The illusions used in the film, television, theater, or entertainment industries to simulate the imagined events in a story are traditionally called special effects (a.k.a. SFX, SPFX, or simply FX).
Special effects are traditionally divided into the categories of optical effects and mechanical effects. With the emergence of digital film-making tools a greater distinction between special effects and visual effects has been recognized, with “visual effects” referring to digital post-production and “special effects” referring to on-set mechanical effects and in-camera optical effects.
Since the 1990s, computer generated imagery (CGI) has come to the forefront of special effects technologies.
CGI is used for visual effects because computer generated effects are more controllable than other more physically based processes, such as constructing miniatures for effects shots or hiring extras for crowd scenes, and because it allows the creation of images that would not be feasible using any other technology. It can also allow a single artist to produce content without the use of actors, expensive set pieces, or props.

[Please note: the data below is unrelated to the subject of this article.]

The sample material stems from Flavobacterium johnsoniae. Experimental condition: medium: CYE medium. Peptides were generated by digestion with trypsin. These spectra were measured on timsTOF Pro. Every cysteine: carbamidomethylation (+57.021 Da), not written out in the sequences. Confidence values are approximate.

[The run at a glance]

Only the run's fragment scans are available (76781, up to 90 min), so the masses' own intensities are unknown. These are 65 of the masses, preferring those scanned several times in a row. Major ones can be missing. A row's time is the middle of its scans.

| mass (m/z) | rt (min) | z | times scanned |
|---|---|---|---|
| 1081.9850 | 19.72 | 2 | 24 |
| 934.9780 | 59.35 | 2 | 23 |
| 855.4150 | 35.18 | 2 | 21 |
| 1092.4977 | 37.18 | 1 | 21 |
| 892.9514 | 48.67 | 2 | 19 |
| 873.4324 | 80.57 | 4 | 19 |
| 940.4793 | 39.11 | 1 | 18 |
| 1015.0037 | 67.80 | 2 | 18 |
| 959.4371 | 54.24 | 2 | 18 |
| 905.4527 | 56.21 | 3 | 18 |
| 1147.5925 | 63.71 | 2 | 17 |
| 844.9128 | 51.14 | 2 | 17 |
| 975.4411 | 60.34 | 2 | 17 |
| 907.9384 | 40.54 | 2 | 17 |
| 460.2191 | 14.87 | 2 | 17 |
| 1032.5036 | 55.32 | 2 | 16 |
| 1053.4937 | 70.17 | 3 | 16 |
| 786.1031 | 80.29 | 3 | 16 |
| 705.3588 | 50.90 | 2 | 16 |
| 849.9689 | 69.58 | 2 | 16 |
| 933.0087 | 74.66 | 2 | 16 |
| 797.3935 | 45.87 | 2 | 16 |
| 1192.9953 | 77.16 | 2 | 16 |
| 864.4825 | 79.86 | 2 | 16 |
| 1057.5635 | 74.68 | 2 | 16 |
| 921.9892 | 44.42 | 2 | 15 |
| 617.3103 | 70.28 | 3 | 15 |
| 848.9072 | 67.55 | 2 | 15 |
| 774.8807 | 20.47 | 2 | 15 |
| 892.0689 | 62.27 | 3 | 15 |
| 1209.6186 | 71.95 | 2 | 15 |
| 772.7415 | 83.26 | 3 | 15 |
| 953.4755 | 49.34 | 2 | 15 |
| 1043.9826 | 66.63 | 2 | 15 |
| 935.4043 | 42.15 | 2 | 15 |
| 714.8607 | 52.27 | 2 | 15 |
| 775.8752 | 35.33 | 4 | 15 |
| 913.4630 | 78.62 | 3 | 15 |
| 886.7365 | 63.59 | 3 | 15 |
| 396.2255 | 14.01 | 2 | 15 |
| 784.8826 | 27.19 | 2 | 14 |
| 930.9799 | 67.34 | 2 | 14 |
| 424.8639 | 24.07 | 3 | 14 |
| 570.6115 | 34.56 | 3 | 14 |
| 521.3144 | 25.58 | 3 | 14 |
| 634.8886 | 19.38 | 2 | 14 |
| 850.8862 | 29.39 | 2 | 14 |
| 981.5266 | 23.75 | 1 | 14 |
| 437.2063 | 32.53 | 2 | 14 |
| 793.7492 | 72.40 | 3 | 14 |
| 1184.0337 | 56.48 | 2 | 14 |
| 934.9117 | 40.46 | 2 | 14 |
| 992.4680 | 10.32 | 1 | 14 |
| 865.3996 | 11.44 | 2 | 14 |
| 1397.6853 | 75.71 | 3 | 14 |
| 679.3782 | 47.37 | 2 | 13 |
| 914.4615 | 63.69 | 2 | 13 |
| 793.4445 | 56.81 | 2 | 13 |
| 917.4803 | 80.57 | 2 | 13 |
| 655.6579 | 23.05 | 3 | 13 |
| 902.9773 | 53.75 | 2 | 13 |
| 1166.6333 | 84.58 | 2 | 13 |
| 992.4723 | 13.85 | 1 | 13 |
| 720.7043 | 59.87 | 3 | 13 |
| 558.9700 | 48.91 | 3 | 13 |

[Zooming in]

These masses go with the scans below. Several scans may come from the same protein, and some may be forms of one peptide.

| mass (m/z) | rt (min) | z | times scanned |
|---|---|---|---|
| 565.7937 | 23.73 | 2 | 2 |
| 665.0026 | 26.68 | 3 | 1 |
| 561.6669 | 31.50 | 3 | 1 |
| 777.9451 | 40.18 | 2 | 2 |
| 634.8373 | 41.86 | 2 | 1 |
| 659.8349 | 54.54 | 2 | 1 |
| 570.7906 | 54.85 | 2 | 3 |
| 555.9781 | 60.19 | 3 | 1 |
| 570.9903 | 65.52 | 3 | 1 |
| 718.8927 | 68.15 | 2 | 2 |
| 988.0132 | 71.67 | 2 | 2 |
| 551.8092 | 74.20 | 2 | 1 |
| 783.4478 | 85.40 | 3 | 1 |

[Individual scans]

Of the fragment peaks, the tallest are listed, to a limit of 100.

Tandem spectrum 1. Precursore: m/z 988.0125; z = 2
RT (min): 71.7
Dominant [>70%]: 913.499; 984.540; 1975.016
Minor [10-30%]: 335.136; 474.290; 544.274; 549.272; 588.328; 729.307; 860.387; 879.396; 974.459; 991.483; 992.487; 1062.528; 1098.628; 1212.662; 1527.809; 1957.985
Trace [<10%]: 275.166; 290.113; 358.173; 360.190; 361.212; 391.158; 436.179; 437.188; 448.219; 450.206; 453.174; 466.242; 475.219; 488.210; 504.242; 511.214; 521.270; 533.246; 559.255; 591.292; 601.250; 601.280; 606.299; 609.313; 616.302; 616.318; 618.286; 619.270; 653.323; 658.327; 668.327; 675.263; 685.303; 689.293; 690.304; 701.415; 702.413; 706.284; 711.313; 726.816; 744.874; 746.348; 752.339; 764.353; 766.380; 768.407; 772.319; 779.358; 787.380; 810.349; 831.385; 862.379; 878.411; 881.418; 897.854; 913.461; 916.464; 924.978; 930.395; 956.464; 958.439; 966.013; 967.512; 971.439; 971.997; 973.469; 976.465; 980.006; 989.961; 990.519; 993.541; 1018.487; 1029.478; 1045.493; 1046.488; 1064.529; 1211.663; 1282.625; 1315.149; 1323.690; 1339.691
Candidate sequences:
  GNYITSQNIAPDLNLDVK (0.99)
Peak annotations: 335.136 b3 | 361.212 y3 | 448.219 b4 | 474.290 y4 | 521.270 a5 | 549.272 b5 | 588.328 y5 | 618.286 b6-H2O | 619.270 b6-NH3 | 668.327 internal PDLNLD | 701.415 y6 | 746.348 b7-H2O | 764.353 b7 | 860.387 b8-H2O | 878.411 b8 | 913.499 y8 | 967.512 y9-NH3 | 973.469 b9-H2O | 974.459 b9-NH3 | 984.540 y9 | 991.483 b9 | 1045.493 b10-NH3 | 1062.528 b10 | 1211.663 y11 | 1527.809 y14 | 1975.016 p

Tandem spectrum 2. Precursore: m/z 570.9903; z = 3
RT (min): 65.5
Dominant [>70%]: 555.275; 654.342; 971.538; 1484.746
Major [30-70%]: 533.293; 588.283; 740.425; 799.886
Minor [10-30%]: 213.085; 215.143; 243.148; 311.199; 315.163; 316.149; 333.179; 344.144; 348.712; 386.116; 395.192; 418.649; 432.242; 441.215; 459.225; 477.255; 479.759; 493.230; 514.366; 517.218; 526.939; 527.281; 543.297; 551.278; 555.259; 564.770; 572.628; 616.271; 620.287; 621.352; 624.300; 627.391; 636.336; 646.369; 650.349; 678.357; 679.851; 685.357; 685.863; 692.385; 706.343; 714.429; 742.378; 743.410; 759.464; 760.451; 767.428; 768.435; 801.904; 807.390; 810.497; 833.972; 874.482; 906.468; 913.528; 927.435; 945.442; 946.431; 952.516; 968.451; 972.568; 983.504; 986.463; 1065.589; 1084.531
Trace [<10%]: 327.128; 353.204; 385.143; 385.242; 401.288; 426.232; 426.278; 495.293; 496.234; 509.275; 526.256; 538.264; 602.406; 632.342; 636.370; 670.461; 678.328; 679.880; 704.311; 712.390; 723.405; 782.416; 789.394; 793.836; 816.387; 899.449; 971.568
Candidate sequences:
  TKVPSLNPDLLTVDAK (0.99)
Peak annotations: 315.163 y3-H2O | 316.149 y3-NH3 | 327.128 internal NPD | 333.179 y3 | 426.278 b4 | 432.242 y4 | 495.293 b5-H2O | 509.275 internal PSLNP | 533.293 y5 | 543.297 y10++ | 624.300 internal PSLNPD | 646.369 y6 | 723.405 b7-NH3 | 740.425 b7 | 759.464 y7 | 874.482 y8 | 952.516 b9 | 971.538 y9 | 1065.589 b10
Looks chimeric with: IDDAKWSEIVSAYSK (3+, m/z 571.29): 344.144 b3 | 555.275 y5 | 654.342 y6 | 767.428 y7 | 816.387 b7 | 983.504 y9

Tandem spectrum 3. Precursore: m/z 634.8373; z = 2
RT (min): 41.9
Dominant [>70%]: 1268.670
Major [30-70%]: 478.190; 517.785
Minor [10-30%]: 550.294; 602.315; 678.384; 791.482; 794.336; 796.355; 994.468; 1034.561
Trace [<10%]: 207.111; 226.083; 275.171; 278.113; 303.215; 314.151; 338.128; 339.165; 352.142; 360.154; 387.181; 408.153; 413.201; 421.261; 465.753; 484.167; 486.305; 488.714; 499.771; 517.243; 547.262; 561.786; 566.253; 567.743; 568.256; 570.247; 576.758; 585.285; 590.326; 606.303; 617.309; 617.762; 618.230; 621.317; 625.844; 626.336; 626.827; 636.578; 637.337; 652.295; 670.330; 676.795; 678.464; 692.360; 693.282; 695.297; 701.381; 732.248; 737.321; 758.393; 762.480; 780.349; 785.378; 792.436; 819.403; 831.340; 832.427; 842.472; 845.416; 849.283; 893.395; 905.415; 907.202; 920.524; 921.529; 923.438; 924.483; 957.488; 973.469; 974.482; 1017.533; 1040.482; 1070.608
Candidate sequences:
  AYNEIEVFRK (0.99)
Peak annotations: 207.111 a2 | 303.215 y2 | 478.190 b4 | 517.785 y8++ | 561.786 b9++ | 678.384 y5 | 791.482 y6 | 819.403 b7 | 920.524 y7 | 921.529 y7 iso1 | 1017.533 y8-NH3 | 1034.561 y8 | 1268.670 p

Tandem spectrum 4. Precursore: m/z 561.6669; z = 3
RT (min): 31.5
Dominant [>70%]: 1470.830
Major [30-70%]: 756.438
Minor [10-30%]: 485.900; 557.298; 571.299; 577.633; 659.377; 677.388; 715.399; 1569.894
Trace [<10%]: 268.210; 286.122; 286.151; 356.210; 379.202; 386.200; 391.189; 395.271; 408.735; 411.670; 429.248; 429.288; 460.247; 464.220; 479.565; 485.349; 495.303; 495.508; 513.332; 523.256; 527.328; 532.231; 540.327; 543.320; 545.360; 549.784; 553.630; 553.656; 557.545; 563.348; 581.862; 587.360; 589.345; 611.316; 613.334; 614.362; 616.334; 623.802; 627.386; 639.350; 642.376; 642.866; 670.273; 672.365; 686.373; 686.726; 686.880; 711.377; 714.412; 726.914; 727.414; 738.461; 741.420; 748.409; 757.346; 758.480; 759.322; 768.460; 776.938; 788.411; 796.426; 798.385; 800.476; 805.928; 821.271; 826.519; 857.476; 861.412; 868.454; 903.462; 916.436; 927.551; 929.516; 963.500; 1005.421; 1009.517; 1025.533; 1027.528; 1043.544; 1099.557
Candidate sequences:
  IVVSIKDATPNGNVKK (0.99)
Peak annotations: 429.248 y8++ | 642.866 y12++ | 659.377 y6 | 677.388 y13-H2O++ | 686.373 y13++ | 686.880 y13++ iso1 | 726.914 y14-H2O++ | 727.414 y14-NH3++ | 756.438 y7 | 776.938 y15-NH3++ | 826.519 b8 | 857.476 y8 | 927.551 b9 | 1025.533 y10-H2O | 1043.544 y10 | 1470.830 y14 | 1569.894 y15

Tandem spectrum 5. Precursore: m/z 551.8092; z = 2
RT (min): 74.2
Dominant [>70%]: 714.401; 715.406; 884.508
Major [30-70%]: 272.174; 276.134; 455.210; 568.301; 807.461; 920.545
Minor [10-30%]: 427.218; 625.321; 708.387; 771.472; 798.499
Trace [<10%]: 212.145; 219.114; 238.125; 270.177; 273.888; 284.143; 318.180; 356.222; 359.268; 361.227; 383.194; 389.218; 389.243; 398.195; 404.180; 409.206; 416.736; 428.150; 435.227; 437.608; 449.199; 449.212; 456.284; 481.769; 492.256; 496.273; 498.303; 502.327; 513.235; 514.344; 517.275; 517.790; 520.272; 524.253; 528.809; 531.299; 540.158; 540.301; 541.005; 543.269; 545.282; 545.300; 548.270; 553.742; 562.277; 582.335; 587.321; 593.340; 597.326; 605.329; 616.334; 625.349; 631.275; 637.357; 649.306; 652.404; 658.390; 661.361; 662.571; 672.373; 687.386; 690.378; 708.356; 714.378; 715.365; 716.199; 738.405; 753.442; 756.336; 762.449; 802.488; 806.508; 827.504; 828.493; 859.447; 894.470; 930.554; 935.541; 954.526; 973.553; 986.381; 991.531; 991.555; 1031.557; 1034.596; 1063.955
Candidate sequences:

We are able to almost any CGI effect you can think of. We are limited only by your imagination…